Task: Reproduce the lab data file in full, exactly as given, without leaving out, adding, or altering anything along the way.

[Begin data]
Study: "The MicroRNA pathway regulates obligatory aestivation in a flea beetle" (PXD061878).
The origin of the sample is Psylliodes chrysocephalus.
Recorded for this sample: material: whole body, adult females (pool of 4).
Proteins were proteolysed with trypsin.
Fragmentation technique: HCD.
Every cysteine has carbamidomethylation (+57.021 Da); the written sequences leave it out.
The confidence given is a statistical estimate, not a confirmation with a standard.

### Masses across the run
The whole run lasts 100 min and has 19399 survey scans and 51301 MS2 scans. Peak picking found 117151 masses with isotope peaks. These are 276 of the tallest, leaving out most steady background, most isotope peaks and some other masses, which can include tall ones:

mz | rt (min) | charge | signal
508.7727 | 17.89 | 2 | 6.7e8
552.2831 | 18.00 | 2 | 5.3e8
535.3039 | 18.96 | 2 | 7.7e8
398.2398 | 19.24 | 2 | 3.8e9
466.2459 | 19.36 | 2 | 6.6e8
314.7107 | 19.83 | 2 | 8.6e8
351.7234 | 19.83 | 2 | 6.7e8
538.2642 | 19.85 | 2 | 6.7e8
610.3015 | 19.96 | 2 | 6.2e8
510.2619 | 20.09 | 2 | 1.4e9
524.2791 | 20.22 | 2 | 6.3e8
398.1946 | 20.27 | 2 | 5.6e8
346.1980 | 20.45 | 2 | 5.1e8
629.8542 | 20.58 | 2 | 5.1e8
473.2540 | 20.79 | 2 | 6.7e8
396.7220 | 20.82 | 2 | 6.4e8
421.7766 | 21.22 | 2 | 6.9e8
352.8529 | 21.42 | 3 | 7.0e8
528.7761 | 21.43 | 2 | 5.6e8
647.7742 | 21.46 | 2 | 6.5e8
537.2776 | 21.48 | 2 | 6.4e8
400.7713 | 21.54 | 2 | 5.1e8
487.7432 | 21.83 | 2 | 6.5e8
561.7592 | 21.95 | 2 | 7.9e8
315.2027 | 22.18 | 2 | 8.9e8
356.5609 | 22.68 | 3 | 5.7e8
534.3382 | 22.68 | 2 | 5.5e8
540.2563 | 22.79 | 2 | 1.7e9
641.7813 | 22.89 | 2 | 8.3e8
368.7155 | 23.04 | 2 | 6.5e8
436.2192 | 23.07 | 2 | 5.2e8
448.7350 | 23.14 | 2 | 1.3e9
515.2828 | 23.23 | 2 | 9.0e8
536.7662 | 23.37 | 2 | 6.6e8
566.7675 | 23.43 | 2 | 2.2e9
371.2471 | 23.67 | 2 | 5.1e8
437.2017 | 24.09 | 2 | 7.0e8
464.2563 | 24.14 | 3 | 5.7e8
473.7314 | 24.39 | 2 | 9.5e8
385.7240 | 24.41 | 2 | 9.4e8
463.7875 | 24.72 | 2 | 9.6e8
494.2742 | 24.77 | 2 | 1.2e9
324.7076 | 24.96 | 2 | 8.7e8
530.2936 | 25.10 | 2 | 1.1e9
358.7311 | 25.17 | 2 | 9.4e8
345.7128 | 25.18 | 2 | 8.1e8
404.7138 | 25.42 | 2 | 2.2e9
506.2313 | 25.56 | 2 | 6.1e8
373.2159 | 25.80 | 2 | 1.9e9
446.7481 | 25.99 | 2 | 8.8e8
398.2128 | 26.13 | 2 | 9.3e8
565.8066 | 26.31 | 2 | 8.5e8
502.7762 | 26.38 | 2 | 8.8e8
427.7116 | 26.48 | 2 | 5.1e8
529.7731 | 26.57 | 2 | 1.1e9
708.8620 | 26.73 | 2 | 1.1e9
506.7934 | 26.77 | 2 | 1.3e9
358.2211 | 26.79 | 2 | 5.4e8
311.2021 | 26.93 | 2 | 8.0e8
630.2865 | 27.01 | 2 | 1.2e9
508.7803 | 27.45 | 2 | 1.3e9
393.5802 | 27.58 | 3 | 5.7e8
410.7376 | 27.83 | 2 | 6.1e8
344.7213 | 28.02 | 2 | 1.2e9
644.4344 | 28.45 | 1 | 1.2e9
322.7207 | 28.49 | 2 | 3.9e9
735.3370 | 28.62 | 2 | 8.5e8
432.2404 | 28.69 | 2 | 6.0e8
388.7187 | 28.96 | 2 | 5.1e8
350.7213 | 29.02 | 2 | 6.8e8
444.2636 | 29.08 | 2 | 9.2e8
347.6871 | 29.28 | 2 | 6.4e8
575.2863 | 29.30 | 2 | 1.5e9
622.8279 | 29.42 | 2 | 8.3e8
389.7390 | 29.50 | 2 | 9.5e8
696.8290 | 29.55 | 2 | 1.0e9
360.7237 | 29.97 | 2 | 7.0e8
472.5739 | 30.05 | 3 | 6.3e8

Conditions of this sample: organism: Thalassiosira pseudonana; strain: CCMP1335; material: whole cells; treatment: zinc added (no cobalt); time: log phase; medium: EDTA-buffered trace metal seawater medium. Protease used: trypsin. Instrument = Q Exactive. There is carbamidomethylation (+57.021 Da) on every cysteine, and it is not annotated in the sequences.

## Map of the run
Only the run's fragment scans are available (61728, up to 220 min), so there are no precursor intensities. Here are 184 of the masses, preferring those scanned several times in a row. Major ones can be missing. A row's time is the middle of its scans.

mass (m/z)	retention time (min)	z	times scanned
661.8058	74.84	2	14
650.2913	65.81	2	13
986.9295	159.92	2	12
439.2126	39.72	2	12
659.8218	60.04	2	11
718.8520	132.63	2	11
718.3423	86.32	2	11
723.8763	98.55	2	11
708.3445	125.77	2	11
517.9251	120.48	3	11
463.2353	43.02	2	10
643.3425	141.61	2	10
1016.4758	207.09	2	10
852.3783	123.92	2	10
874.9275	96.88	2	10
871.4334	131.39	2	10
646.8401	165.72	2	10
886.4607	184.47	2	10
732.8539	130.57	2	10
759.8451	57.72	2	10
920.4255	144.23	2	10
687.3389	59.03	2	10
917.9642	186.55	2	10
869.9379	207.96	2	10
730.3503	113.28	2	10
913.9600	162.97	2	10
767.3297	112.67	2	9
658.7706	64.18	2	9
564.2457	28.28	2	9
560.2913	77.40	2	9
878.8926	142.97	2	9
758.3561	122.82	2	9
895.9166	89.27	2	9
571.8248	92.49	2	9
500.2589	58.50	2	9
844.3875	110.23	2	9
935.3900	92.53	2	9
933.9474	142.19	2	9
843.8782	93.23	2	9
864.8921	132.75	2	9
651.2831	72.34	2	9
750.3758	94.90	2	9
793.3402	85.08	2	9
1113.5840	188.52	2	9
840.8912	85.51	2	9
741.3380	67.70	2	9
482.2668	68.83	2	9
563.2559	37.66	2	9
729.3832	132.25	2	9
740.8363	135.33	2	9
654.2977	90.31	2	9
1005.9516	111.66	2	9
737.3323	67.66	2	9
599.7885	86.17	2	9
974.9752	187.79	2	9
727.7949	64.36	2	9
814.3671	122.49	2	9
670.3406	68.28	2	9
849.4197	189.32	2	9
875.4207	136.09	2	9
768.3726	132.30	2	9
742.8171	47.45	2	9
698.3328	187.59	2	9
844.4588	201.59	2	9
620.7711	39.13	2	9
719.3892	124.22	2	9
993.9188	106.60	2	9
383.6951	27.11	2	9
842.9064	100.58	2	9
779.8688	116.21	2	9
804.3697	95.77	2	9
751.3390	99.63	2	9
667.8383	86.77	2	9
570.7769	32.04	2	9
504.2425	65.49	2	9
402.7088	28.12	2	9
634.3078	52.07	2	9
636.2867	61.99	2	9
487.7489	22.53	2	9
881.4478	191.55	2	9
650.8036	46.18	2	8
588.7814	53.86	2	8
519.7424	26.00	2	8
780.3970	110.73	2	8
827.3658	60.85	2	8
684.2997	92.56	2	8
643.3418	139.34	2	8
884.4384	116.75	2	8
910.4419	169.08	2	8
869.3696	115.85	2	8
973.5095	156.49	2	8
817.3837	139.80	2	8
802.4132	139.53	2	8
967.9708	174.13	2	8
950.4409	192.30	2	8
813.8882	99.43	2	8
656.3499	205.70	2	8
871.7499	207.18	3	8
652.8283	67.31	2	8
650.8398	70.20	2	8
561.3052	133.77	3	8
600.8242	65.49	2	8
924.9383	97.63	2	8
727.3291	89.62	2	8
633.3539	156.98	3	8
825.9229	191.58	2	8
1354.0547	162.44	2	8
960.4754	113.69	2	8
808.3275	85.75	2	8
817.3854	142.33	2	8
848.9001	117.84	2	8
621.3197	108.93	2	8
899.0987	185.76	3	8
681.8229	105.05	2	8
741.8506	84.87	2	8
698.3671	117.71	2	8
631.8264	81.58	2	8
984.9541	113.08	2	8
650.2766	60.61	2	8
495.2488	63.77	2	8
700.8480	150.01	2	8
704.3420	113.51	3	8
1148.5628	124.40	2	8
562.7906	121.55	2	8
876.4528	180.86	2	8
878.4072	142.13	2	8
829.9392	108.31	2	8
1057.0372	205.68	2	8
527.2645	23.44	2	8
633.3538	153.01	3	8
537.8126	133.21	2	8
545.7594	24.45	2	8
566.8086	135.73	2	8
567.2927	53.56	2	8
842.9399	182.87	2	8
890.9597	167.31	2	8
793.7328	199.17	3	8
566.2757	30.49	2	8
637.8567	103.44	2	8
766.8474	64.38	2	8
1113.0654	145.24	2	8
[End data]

Study: "The MicroRNA pathway regulates obligatory aestivation in a flea beetle" (PXD061878).
The origin of the sample is Psylliodes chrysocephalus.
Recorded for this sample: material: whole body, adult females (pool of 4).
Proteins were proteolysed with trypsin.
Fragmentation technique: HCD.
Every cysteine has carbamidomethylation (+57.021 Da); the written sequences leave it out.
The confidence given is a statistical estimate, not a confirmation with a standard.

### Masses across the run
The whole run lasts 100 min and has 19399 survey scans and 51301 MS2 scans. Peak picking found 117151 masses with isotope peaks. These are 276 of the tallest, leaving out most steady background, most isotope peaks and some other masses, which can include tall ones:

mz | rt (min) | charge | signal
508.7727 | 17.89 | 2 | 6.7e8
552.2831 | 18.00 | 2 | 5.3e8
535.3039 | 18.96 | 2 | 7.7e8
398.2398 | 19.24 | 2 | 3.8e9
466.2459 | 19.36 | 2 | 6.6e8
314.7107 | 19.83 | 2 | 8.6e8
351.7234 | 19.83 | 2 | 6.7e8
538.2642 | 19.85 | 2 | 6.7e8
610.3015 | 19.96 | 2 | 6.2e8
510.2619 | 20.09 | 2 | 1.4e9
524.2791 | 20.22 | 2 | 6.3e8
398.1946 | 20.27 | 2 | 5.6e8
346.1980 | 20.45 | 2 | 5.1e8
629.8542 | 20.58 | 2 | 5.1e8
473.2540 | 20.79 | 2 | 6.7e8
396.7220 | 20.82 | 2 | 6.4e8
421.7766 | 21.22 | 2 | 6.9e8
352.8529 | 21.42 | 3 | 7.0e8
528.7761 | 21.43 | 2 | 5.6e8
647.7742 | 21.46 | 2 | 6.5e8
537.2776 | 21.48 | 2 | 6.4e8
400.7713 | 21.54 | 2 | 5.1e8
487.7432 | 21.83 | 2 | 6.5e8
561.7592 | 21.95 | 2 | 7.9e8
315.2027 | 22.18 | 2 | 8.9e8
356.5609 | 22.68 | 3 | 5.7e8
534.3382 | 22.68 | 2 | 5.5e8
540.2563 | 22.79 | 2 | 1.7e9
641.7813 | 22.89 | 2 | 8.3e8
368.7155 | 23.04 | 2 | 6.5e8
436.2192 | 23.07 | 2 | 5.2e8
448.7350 | 23.14 | 2 | 1.3e9
515.2828 | 23.23 | 2 | 9.0e8
536.7662 | 23.37 | 2 | 6.6e8
566.7675 | 23.43 | 2 | 2.2e9
371.2471 | 23.67 | 2 | 5.1e8
437.2017 | 24.09 | 2 | 7.0e8
464.2563 | 24.14 | 3 | 5.7e8
473.7314 | 24.39 | 2 | 9.5e8
385.7240 | 24.41 | 2 | 9.4e8
463.7875 | 24.72 | 2 | 9.6e8
494.2742 | 24.77 | 2 | 1.2e9
324.7076 | 24.96 | 2 | 8.7e8
530.2936 | 25.10 | 2 | 1.1e9
358.7311 | 25.17 | 2 | 9.4e8
345.7128 | 25.18 | 2 | 8.1e8
404.7138 | 25.42 | 2 | 2.2e9
506.2313 | 25.56 | 2 | 6.1e8
373.2159 | 25.80 | 2 | 1.9e9
446.7481 | 25.99 | 2 | 8.8e8
398.2128 | 26.13 | 2 | 9.3e8
565.8066 | 26.31 | 2 | 8.5e8
502.7762 | 26.38 | 2 | 8.8e8
427.7116 | 26.48 | 2 | 5.1e8
529.7731 | 26.57 | 2 | 1.1e9
708.8620 | 26.73 | 2 | 1.1e9
506.7934 | 26.77 | 2 | 1.3e9
358.2211 | 26.79 | 2 | 5.4e8
311.2021 | 26.93 | 2 | 8.0e8
630.2865 | 27.01 | 2 | 1.2e9
508.7803 | 27.45 | 2 | 1.3e9
393.5802 | 27.58 | 3 | 5.7e8
410.7376 | 27.83 | 2 | 6.1e8
344.7213 | 28.02 | 2 | 1.2e9
644.4344 | 28.45 | 1 | 1.2e9
322.7207 | 28.49 | 2 | 3.9e9
735.3370 | 28.62 | 2 | 8.5e8
432.2404 | 28.69 | 2 | 6.0e8
388.7187 | 28.96 | 2 | 5.1e8
350.7213 | 29.02 | 2 | 6.8e8
444.2636 | 29.08 | 2 | 9.2e8
347.6871 | 29.28 | 2 | 6.4e8
575.2863 | 29.30 | 2 | 1.5e9
622.8279 | 29.42 | 2 | 8.3e8
389.7390 | 29.50 | 2 | 9.5e8
696.8290 | 29.55 | 2 | 1.0e9
360.7237 | 29.97 | 2 | 7.0e8
472.5739 | 30.05 | 3 | 6.3e8

Conditions of this sample: organism: Thalassiosira pseudonana; strain: CCMP1335; material: whole cells; treatment: zinc added (no cobalt); time: log phase; medium: EDTA-buffered trace metal seawater medium. Protease used: trypsin. Instrument = Q Exactive. There is carbamidomethylation (+57.021 Da) on every cysteine, and it is not annotated in the sequences.

## Map of the run
Only the run's fragment scans are available (61728, up to 220 min), so there are no precursor intensities. Here are 184 of the masses, preferring those scanned several times in a row. Major ones can be missing. A row's time is the middle of its scans.

mass (m/z)	retention time (min)	z	times scanned
661.8058	74.84	2	14
650.2913	65.81	2	13
986.9295	159.92	2	12
439.2126	39.72	2	12
659.8218	60.04	2	11
718.8520	132.63	2	11
718.3423	86.32	2	11
723.8763	98.55	2	11
708.3445	125.77	2	11
517.9251	120.48	3	11
463.2353	43.02	2	10
643.3425	141.61	2	10
1016.4758	207.09	2	10
852.3783	123.92	2	10
874.9275	96.88	2	10
871.4334	131.39	2	10
646.8401	165.72	2	10
886.4607	184.47	2	10
732.8539	130.57	2	10
759.8451	57.72	2	10
920.4255	144.23	2	10
687.3389	59.03	2	10
917.9642	186.55	2	10
869.9379	207.96	2	10
730.3503	113.28	2	10
913.9600	162.97	2	10
767.3297	112.67	2	9
658.7706	64.18	2	9
564.2457	28.28	2	9
560.2913	77.40	2	9
878.8926	142.97	2	9
758.3561	122.82	2	9
895.9166	89.27	2	9
571.8248	92.49	2	9
500.2589	58.50	2	9
844.3875	110.23	2	9
935.3900	92.53	2	9
933.9474	142.19	2	9
843.8782	93.23	2	9
864.8921	132.75	2	9
651.2831	72.34	2	9
750.3758	94.90	2	9
793.3402	85.08	2	9
1113.5840	188.52	2	9
840.8912	85.51	2	9
741.3380	67.70	2	9
482.2668	68.83	2	9
563.2559	37.66	2	9
729.3832	132.25	2	9
740.8363	135.33	2	9
654.2977	90.31	2	9
1005.9516	111.66	2	9
737.3323	67.66	2	9
599.7885	86.17	2	9
974.9752	187.79	2	9
727.7949	64.36	2	9
814.3671	122.49	2	9
670.3406	68.28	2	9
849.4197	189.32	2	9
875.4207	136.09	2	9
768.3726	132.30	2	9
742.8171	47.45	2	9
698.3328	187.59	2	9
844.4588	201.59	2	9
620.7711	39.13	2	9
719.3892	124.22	2	9
993.9188	106.60	2	9
383.6951	27.11	2	9
842.9064	100.58	2	9
779.8688	116.21	2	9
804.3697	95.77	2	9
751.3390	99.63	2	9
667.8383	86.77	2	9
570.7769	32.04	2	9
504.2425	65.49	2	9
402.7088	28.12	2	9
634.3078	52.07	2	9
636.2867	61.99	2	9
487.7489	22.53	2	9
881.4478	191.55	2	9
650.8036	46.18	2	8
588.7814	53.86	2	8
519.7424	26.00	2	8
780.3970	110.73	2	8
827.3658	60.85	2	8
684.2997	92.56	2	8
643.3418	139.34	2	8
884.4384	116.75	2	8
910.4419	169.08	2	8
869.3696	115.85	2	8
973.5095	156.49	2	8
817.3837	139.80	2	8
802.4132	139.53	2	8
967.9708	174.13	2	8
950.4409	192.30	2	8
813.8882	99.43	2	8
656.3499	205.70	2	8
871.7499	207.18	3	8
652.8283	67.31	2	8
650.8398	70.20	2	8
561.3052	133.77	3	8
600.8242	65.49	2	8
924.9383	97.63	2	8
727.3291	89.62	2	8
633.3539	156.98	3	8
825.9229	191.58	2	8
1354.0547	162.44	2	8
960.4754	113.69	2	8
808.3275	85.75	2	8
817.3854	142.33	2	8
848.9001	117.84	2	8
621.3197	108.93	2	8
899.0987	185.76	3	8
681.8229	105.05	2	8
741.8506	84.87	2	8
698.3671	117.71	2	8
631.8264	81.58	2	8
984.9541	113.08	2	8
650.2766	60.61	2	8
495.2488	63.77	2	8
700.8480	150.01	2	8
704.3420	113.51	3	8
1148.5628	124.40	2	8
562.7906	121.55	2	8
876.4528	180.86	2	8
878.4072	142.13	2	8
829.9392	108.31	2	8
1057.0372	205.68	2	8
527.2645	23.44	2	8
633.3538	153.01	3	8
537.8126	133.21	2	8
545.7594	24.45	2	8
566.8086	135.73	2	8
567.2927	53.56	2	8
842.9399	182.87	2	8
890.9597	167.31	2	8
793.7328	199.17	3	8
566.2757	30.49	2	8
637.8567	103.44	2	8
766.8474	64.38	2	8
1113.0654	145.24	2	8